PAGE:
- 9s i m pl i sti c i n th e i r sp a cestr uctur e r elative to the m uch or ecomplex m b and Japanese. u s e o f sp a cema d e y C h i n ese

TIM E S omet h in go f t h e s a mema y b e s a id a b o u t the organ'izat'ion t' ime , a lt h o u g h le s s c le a rly s o . of Th e object'ion to any expiora t io n o f t h is is ' imme d ' ia t e : T h e re is so m eth'ing abso'lute about time , ' it f lo ws a n d f le e t s b u t o n ly in o n e d ir e ction,whereas space ca n b e lo o k e d a t a n d h a n d le d in s o ma n y w ays, turned upside downo a n d o o n . s However,even if we do n o t s e e mt o b e v e ry c t o o da t n ia s t e rin q c h ro n o ' l o g i c a 1 tim e we can always do somet h in ga b o u t t h e s t rin g s o f s o u n d s a n d o the strjngs of words. The a p p ro o rla t e q u e s t io n t o a s k s e e mst o b e : G'ivena set of words,can the y b e o rg a n iz e d in o n ' ly o n e wa y wh ic h i s th e correct word order, o r is t h e re a c e rt a in f le x ib i1 it y s o th a t more than one permutat io n is le g it ima t e ? A n d jf t h e la t b e r is th e case could it then be, o n c e mo re , t h a t t h e re is a c h a n g e in m e a ning, jf only a subtle c h a n g e , wit h t h e p e rmu t a t io n ,a n d t h a t th e set of al1 legitimatepermu t a t io n s , limit e d b y the set of a ll poss'ib1epermutations, mig h t c a rry a h id d e n me s s a g e ,a me t a m ea ning?In other words: T o wh a t e x t e n t is a la n g u a g e so rigid that it permits o n ly o n e wo rd o rd e r: o F s o f le x jb le t h a t 'it permits several word orde rs o u t o f t h e ma t h e ma t ic a lly o s s ib le o n e s ? p And then, beyond that: not o n ly wh e t h e r la n g u a g e is f le x ib le o b u t a ' lso w h e t h e r alter native word orders can b e u s e d a n d d o in f a c t c a rry me a n in g s , e ve n meaningsthat compleme n t h e s t a n d a rd me a n in gc o n v e y e d b y the initial word order. P o e t ic p o t e n t ' ia l is o b v io u s ' if t h is ' is t h e c a s e . Off hand one might perh a p s s u rmjs e t h a t a la n g u a g e lik e G e rma n wo u ld be extremely rig'id w h e re a sa la n g u a g e lik e Ch in e s e mig h t b e ve r y flexible. i,le have not c o mea c ro s s e f f o rt s r e se arch done in this field. t o c o n f irm o r di sconfi rm such hypothes s , a 1t h o u g h t h e re mu s t h a v e b e e nmu c h i T h e G e rma n rd o rd e r wjt h n o t o n ly wo on e v erb but often several v e rb a l f o rms mo s t ly a c c u mu la i. in q t t h e e nd o f a th e sentence does not seemto s t a n d mu c hre a rra n g e me n t h o u t wit tr a n sgressing the borderlin e s o f t h e le g ' it ima t e . 0 n t h e o t h e r ha n d , similar rigidities se e m o b e mu c h s s p re v a le n t ' in Ch in e s e . le t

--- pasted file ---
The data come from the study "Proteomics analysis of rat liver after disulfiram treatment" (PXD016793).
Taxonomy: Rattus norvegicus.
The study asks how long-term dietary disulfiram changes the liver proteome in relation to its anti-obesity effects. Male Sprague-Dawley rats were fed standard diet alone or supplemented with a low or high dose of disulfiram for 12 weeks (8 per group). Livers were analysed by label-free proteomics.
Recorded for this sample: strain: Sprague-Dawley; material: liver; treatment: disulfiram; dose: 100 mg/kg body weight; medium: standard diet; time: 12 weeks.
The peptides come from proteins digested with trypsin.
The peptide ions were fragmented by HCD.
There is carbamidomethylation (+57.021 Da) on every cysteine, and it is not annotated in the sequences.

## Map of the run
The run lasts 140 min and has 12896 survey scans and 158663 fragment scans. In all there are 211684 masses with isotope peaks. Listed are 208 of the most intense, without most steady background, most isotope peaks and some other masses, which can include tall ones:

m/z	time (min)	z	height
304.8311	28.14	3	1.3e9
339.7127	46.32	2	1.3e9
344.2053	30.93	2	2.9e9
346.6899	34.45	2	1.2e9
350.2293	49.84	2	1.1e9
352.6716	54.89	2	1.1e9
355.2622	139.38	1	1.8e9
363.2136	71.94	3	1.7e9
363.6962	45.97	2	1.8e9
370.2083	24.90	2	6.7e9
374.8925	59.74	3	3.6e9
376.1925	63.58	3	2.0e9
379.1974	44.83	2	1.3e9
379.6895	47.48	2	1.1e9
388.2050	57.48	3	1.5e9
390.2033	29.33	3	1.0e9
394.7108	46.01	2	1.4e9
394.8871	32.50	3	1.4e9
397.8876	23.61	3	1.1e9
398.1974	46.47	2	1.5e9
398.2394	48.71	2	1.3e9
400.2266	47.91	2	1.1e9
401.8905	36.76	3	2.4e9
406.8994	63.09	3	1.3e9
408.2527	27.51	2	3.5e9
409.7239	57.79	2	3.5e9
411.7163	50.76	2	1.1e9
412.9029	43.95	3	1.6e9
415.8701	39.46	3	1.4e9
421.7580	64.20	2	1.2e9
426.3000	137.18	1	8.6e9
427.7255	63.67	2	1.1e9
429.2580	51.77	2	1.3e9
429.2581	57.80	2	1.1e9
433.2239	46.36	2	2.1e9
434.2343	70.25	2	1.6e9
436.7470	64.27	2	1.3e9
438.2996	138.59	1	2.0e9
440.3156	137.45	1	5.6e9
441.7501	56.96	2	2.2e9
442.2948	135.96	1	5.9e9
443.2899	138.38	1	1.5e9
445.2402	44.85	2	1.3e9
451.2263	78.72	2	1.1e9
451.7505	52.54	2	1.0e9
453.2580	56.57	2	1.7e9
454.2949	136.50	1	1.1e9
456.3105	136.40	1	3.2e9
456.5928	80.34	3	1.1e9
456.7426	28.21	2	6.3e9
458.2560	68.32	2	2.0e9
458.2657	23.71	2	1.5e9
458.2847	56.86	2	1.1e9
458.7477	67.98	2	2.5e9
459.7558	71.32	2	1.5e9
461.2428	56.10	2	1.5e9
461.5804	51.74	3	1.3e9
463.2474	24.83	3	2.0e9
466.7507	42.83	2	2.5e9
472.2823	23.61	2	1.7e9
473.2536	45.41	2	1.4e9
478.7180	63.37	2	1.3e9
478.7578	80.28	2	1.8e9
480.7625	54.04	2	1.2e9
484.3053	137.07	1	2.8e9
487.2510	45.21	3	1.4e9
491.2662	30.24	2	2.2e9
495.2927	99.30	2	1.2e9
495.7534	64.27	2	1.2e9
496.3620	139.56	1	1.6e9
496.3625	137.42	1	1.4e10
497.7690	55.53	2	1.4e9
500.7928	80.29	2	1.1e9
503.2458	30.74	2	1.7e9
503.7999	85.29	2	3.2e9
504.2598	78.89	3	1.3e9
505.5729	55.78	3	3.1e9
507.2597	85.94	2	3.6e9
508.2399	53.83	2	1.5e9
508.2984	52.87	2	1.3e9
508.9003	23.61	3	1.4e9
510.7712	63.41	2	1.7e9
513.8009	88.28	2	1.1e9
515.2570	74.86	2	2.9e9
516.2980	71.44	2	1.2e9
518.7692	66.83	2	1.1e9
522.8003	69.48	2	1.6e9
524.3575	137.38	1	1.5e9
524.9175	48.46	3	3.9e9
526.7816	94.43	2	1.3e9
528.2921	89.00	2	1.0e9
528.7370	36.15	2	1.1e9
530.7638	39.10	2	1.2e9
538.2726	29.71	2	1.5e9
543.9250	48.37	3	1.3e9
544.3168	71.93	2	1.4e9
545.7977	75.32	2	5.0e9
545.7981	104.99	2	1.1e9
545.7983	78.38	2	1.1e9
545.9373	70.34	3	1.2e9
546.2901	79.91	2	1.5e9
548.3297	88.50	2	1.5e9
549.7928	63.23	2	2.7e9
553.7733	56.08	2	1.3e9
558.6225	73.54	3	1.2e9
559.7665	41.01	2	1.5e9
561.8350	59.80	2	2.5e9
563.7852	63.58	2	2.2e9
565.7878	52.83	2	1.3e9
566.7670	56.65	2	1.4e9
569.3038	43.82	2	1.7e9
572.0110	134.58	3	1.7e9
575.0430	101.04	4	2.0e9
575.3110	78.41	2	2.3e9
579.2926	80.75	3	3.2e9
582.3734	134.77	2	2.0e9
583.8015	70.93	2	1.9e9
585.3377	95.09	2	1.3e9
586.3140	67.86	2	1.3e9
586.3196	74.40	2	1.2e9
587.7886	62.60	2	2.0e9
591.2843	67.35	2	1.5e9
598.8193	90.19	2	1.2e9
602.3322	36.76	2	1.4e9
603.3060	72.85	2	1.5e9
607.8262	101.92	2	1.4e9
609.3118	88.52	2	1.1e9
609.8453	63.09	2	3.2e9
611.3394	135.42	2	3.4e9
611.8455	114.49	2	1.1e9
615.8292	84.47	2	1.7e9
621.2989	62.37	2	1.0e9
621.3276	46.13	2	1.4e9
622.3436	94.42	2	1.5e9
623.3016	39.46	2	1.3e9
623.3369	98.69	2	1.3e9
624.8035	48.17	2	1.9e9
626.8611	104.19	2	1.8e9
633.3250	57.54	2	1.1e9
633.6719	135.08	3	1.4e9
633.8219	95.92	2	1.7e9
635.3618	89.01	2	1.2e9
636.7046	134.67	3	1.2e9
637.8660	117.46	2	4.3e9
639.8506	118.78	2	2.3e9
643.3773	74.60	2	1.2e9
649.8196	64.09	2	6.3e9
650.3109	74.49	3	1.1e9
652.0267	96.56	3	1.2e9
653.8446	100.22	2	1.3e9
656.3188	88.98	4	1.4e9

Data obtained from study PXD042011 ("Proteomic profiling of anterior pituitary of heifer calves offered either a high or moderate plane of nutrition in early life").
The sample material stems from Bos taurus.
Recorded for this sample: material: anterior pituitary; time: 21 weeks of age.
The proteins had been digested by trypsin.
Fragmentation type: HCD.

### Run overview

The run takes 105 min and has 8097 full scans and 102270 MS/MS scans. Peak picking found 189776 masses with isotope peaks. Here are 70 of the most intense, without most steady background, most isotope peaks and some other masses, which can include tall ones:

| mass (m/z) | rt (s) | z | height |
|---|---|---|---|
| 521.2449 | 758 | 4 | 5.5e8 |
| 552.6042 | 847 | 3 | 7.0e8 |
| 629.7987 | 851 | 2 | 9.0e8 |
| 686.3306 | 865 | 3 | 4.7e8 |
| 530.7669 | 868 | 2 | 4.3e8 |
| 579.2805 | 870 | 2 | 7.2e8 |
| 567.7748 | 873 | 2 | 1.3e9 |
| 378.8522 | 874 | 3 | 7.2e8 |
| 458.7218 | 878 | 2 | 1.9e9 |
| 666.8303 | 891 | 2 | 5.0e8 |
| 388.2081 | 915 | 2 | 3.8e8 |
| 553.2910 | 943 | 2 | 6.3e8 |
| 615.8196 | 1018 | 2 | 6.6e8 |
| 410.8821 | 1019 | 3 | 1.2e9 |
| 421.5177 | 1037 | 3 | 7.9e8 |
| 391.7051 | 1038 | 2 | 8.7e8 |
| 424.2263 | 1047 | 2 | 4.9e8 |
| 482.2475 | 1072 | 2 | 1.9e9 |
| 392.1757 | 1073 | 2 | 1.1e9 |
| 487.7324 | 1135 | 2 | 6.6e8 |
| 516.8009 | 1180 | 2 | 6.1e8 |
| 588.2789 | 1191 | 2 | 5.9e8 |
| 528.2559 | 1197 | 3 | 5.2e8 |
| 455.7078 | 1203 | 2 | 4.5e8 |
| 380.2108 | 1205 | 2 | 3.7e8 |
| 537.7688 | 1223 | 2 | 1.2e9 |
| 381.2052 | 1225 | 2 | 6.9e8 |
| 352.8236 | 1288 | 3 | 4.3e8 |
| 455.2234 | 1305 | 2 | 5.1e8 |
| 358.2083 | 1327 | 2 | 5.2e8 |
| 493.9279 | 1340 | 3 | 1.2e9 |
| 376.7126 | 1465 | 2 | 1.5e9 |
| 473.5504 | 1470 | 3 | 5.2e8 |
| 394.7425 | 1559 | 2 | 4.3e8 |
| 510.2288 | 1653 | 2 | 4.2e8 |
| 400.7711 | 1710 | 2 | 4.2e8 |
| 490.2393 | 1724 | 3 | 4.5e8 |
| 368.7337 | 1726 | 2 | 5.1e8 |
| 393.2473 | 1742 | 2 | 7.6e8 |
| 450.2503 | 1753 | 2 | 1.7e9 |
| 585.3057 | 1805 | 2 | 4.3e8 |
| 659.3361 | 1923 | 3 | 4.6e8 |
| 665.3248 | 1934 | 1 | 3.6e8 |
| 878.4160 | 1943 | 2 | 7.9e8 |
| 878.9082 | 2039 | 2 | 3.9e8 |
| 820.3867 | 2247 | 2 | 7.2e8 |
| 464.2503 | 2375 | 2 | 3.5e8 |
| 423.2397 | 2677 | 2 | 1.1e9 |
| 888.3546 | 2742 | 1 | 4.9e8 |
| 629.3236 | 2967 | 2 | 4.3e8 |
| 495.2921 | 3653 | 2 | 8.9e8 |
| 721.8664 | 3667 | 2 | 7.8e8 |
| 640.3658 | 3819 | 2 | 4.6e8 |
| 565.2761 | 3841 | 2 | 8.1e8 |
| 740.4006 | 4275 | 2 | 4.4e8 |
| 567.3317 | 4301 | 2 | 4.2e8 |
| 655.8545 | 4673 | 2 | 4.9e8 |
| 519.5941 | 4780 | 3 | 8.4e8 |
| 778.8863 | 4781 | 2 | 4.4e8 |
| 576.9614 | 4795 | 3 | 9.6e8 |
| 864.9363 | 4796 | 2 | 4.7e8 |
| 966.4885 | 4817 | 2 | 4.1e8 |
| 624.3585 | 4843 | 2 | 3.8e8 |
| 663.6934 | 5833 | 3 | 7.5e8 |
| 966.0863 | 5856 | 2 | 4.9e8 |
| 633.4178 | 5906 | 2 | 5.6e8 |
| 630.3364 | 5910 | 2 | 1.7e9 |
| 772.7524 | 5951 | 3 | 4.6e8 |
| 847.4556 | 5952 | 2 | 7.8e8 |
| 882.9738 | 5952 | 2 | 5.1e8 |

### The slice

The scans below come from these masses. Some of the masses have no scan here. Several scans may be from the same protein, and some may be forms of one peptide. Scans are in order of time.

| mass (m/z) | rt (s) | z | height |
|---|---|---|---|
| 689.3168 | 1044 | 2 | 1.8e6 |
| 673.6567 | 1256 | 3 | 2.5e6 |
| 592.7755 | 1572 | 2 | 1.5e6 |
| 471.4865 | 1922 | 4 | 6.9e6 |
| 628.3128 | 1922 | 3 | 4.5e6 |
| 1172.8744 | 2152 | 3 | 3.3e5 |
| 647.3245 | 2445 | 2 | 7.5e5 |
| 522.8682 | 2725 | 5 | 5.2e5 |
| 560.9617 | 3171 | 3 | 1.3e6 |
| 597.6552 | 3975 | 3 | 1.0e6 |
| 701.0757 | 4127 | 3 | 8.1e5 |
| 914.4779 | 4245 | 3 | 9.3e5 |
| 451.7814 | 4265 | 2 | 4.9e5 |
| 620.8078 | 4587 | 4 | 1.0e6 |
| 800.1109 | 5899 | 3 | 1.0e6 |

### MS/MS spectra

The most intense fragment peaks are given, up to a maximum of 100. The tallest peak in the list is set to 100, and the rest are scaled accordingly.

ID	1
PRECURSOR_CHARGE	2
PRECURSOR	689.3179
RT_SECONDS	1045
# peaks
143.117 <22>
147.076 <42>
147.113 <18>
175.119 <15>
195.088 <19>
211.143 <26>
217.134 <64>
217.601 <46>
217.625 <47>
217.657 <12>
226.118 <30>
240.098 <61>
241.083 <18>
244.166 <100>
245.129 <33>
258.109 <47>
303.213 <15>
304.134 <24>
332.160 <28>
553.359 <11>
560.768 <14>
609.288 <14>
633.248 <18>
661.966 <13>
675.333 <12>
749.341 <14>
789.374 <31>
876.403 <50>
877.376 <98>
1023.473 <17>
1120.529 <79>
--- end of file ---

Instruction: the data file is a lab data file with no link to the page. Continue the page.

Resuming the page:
- 10 It should be emphas'ized t t h e me a n in g , o f c o u rs e , c h a n g e swit h tha the permutation, as it also , in g e n e ra l, will d o wh e n t h e re a d in g is direct'i o n , a s me n t jo n e d a b o v e . I t s h o u rd b e no ted,however, that the po in t ma d eh e re a b o u t p e rmu t a t io n s g o e s m uchfurther than what was d is c u s s e d a b o v e u n d e r t h e h e a d in g o f sDa ce: It i s now a question o f a l I p e rmu t a t ' io n s n o t o n ' ly f o rwa rd , an d backward, upwards down wa rd s . or Imagine that somestat is t ' ic a l s t u d y h a d b e e n u n d e rt a k e n , o r do n e in a different

co u ld be rrrdertaken, and pro v e d t h e h y p o t h e s is b ), a n d la rg e t o b e cor r e ct. LJhatwould be the imp l ic a t ' io n s o f t h a t ? T h a t t h e re is a t le a st a potentia'l f lexibil it y . wh e t h e rit is re a l ly ma d eu s e o f j s a n other matter. B ut in m a n y E u ro p e a nla n g u a g e s t h e re ma y n o t b e t h a t p o tent'ial and hence much le s s o p p o rt u n it y t o p ' la y wit h wo rd o rd e r, an d thereby also with time.

KNOt^/LEDGE

W eshall tr y to discuss this subject

un d e r three headjngs: predjc a t iv e v s . re la t io n a l; a b s t ra c t v s . con cr ete and prec'ise vs . va g u e . B y a n d I a rg e t h e . id e a wo u ld b e tha t Indo-E uropean languagest e n d t o p ic k u p t h e f o rme r h o rn o f t h e s e t h r e e dich o tomously expresseddjlemma s , Ch in e s e a n d J a p a n e s et h e la t t e r. the predicative aspect of E u ro p e a nla n g u a g e s is a lre a d y s e e n in the ty p'ical sentence structu re : t h e re is (u s u a lly )a s u b je c t , a n d so m ething is predicated of t h a t s u b je c t - a q u a l. if je r (a d je c t iv e ) an d /or a verb, w'ith or w'it h o u t q u a l if ie r (a n a d v e rb ) . I n o t h e r w or d s: something is atrjbut e d t o s o me t h in g , p re d jc a t e d o f s o me th in g . In fact, this struct u re is s o d e e p ly in g ra in e d in me mb e rs of th eselanguagecommunit ieh a t it is p ro p a b ly s e e n a s t h e n o rma l ts wa y i n which humanthought c a n b e e x p re s s e d , t h e re b e in g n o a I ter na ti ve . chinese and Japanese, ho we v e r, a re e x a mp le so f a lt e rn a t iv e s .